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What makes science different from everything else?

Not everything that claims to be “scientific” actually is. There are five features of scientifically rigorous studies.
three test tubes with colored liquids in them.
Annelisa Leinbach / Big Think; Adobe Stock
Key Takeaways
  • Science has won a tremendous reputation for success — so much so that other fields wrap themselves in the language of science. 
  • To be considered scientific, a field must use a highly rigorous investigative approach, the results of which are meant to be replicated or refuted by other researchers. 
  • There are five fundamental traits that distinguish science from everything else.

The term “science” carries a centuries-long aura of legitimacy and respectability. But not every field of research can rightly call itself scientific.

Traditionally, fields such as biology, chemistry, physics, and their spinoffs constitute the hard sciences while social sciences are called the soft sciences. A very good reason exists for this demarcation, and it has nothing to do with how difficult, useful, or interesting the field is. The distinction rests on the scientific rigor of a field’s research methods.

What do we mean by scientific rigor? Let’s start with what we don’t mean.

Statistics and wonky jargon don’t make a field scientifically rigorous. Baseball players and gamblers use statistics every day. They’re not scientists. Philosophers can describe even the simplest phenomena with incomprehensibly dense prose. To quote Einstein: “Any intelligent fool can make things bigger [and] more complex.”

The mathematically intensive field of economics is largely preoccupied with determining correlation and causation. In order to do so, economists employ a statistical technique, multiple regression analysis, which is every bit as complicated as it sounds. But, as the authors of the bestselling book Freakonomics write, “[R]egression analysis is more art than science.” Indeed, nobody can consistently predict the fluctuations of markets.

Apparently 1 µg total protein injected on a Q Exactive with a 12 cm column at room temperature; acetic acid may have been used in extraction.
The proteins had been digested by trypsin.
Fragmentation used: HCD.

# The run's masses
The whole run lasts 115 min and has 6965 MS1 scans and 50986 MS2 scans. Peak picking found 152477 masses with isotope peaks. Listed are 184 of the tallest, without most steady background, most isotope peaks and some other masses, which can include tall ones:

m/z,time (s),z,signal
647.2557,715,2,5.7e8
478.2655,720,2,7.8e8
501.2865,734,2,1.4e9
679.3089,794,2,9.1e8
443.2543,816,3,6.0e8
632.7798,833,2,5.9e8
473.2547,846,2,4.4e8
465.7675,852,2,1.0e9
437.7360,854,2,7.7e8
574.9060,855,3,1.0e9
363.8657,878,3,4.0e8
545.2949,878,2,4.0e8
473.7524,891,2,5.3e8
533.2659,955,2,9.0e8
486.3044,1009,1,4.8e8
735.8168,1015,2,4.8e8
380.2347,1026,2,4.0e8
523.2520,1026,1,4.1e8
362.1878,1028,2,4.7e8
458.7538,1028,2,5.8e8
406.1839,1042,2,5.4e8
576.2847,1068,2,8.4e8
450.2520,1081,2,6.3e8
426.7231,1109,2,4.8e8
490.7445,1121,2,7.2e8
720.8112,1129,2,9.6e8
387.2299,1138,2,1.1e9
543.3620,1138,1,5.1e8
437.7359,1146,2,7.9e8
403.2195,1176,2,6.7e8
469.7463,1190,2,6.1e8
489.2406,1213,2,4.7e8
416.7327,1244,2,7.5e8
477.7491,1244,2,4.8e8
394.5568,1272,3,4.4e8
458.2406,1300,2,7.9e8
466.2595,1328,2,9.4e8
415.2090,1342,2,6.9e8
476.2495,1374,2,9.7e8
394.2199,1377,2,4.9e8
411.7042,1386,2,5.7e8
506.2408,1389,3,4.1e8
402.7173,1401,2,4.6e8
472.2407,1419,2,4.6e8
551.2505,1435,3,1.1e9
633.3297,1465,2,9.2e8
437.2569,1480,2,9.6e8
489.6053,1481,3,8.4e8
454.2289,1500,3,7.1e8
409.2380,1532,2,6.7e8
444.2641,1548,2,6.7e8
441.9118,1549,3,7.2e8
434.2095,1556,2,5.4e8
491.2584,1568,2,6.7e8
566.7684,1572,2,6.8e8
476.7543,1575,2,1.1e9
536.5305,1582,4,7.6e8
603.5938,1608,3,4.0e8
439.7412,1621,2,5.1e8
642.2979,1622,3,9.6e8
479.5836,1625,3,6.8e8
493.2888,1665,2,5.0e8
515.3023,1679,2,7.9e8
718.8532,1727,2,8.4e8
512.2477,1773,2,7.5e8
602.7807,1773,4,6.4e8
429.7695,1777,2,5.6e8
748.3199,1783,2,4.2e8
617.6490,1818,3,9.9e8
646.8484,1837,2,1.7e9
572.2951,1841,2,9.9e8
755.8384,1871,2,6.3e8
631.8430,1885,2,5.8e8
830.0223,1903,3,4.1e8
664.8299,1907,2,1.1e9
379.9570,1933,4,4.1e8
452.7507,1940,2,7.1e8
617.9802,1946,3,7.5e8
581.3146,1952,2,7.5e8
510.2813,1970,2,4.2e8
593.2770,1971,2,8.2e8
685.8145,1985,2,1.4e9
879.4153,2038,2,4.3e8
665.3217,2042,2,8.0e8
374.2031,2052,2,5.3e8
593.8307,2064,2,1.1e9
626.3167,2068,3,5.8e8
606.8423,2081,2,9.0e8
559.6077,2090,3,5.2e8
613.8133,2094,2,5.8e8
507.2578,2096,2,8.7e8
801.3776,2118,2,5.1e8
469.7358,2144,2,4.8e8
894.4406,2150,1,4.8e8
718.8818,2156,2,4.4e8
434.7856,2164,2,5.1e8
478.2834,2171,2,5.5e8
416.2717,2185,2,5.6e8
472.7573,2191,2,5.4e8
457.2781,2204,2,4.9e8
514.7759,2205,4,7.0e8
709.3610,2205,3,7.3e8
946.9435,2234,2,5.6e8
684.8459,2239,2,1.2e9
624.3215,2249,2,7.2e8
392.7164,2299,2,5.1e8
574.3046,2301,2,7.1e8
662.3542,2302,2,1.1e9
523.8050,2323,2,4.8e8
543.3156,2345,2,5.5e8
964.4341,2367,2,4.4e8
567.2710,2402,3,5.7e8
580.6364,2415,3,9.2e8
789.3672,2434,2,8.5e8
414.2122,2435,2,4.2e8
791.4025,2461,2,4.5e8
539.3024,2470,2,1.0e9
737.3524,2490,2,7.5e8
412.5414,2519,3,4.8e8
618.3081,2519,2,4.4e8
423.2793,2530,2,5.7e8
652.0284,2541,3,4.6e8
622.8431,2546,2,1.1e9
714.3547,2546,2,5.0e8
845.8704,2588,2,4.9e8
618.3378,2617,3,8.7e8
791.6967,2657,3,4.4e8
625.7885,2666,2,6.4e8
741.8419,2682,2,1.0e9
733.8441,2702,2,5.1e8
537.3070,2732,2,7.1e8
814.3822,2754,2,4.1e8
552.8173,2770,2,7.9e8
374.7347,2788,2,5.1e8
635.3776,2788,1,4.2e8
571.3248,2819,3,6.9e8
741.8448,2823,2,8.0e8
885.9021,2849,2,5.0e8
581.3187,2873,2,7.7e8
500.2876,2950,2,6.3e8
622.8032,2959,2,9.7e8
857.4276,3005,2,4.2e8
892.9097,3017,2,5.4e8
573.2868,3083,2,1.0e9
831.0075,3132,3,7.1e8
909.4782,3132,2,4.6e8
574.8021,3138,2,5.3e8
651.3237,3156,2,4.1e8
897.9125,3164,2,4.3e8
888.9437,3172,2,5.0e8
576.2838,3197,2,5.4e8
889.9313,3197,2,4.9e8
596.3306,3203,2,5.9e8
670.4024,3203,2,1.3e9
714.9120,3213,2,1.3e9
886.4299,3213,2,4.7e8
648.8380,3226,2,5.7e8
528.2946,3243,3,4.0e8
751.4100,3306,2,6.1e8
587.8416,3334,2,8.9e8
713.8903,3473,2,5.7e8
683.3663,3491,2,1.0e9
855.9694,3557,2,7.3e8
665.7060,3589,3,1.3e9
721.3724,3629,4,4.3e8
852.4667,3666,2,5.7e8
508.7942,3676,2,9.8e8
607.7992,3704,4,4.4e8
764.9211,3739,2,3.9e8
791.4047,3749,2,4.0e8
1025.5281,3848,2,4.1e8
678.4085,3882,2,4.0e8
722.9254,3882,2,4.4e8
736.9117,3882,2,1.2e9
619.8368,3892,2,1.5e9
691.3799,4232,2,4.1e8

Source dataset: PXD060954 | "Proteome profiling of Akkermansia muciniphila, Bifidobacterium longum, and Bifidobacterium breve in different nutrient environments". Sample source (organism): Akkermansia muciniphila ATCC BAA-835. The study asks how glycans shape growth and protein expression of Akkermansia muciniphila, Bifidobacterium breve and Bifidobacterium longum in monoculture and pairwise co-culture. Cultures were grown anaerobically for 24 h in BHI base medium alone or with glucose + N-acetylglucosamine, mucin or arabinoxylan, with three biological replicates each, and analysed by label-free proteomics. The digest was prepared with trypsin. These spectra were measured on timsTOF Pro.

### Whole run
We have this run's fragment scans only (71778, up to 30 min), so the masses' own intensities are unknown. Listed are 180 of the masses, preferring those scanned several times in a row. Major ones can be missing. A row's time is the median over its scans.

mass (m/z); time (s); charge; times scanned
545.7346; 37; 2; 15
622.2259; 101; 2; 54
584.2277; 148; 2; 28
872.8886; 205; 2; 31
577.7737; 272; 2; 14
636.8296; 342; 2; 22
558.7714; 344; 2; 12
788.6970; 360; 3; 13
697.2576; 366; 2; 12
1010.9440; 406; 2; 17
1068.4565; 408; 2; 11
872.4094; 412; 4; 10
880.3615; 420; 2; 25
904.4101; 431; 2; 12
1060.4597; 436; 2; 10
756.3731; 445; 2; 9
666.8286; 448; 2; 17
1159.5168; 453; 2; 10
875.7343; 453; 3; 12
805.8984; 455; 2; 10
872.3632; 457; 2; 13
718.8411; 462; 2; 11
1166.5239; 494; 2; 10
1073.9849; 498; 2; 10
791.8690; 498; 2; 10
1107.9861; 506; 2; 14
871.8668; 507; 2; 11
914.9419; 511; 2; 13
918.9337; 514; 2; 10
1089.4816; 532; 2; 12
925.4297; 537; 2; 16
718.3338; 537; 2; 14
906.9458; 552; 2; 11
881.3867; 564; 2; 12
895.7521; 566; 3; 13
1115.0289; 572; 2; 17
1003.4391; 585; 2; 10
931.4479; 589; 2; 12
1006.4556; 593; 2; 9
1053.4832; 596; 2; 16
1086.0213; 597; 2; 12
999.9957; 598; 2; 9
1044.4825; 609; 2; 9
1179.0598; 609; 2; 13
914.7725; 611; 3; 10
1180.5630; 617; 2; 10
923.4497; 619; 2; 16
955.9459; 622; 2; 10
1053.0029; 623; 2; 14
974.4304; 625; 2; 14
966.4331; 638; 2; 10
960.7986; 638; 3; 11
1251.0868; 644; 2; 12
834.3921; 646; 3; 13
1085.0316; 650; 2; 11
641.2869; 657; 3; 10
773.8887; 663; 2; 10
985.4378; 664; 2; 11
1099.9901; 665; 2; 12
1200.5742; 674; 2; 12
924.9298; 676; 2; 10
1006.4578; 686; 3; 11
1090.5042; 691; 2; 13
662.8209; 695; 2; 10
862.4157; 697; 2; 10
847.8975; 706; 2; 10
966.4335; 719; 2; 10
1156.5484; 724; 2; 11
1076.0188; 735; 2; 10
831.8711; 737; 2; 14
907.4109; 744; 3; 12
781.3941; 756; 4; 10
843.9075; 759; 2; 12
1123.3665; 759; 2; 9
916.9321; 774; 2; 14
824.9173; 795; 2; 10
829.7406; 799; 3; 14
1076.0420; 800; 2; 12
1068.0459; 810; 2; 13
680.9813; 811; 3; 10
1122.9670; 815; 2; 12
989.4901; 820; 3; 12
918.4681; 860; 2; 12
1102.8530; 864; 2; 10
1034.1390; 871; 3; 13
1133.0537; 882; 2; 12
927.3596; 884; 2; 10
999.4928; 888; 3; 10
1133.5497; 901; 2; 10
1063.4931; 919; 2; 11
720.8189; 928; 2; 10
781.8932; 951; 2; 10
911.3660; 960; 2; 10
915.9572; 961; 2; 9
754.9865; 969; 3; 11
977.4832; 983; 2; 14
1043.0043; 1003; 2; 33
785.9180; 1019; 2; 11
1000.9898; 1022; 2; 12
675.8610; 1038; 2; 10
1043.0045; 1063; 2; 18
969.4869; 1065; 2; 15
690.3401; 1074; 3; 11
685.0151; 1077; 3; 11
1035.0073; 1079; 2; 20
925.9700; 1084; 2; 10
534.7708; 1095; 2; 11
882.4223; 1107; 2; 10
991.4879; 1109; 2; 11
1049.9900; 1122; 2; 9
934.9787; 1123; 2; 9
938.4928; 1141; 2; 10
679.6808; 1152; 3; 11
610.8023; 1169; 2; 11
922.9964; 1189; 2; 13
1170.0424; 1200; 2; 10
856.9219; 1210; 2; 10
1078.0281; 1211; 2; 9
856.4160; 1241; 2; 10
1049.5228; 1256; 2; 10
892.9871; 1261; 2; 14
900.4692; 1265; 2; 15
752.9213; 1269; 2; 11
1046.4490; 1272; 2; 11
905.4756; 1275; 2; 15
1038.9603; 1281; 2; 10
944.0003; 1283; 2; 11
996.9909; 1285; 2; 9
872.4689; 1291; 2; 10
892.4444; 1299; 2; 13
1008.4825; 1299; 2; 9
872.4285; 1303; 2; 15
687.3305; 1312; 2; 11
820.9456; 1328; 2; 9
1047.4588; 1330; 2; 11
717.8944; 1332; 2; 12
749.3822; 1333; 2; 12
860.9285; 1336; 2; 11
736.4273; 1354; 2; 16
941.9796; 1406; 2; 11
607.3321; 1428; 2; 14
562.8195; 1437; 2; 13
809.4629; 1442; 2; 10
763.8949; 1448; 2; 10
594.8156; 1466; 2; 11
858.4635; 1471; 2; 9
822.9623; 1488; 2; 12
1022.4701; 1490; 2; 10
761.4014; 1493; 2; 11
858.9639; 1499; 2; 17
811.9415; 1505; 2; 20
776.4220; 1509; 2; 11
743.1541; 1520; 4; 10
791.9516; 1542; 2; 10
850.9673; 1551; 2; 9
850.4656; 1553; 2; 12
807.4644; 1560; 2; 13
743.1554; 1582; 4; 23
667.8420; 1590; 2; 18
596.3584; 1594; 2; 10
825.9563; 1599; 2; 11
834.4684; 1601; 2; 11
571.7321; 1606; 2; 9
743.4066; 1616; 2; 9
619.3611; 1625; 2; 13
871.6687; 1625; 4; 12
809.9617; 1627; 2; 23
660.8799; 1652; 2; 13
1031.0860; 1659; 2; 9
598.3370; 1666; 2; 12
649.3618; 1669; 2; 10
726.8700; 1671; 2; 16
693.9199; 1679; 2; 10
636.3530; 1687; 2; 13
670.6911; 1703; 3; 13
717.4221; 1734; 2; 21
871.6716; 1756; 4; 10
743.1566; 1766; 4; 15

Five features of a scientific study

So, if mind-bending analysis, multisyllabic words, and fancy math don’t make a field scientifically rigorous, what does? There are five features of scientifically rigorous studies.

#1. Clearly defined terminology

Science should not use ambiguous terminology or words with arbitrary definitions. Microbiologists all agree on what constitutes a cell, and chemists all agree on what constitutes a molecule. But this is not always the case in other fields. How does one precisely define a particular political ideology? Or life satisfaction? Or sexism? These ideas, though commonly studied in other fields, have vague definitions that can change over time, across geography, or even between different cultures.

#2. Quantifiability

Rigorous science is quantifiable. Planets are measured in density and orbital velocity. Toxicity is measured in lethal dosages, and current in amperes. But how do you measure happiness? Can a person put a reliable number on how happy he is feeling today? Lord Kelvin expressed the importance of measurability when he said:

“I often say that when you can measure what you are speaking about, and express it in numbers, you know something about it; but when you cannot express it in numbers, your knowledge is of a meagre and unsatisfactory kind; it may be the beginning of knowledge, but you have scarcely, in your thoughts, advanced to the stage of science, whatever the matter may be.”

#3. Highly controlled conditions

This may be the most important characteristic, and it is precisely here where many fields fall short. A scientifically rigorous study maintains direct control over as many of the factors that influence the outcome as possible. The experiment is then performed with such precision that any other person in the world, using identical materials and methods, should achieve the exact same result. A scientist testing bacterial growth in France should get the same result as a microbiologist in Australia.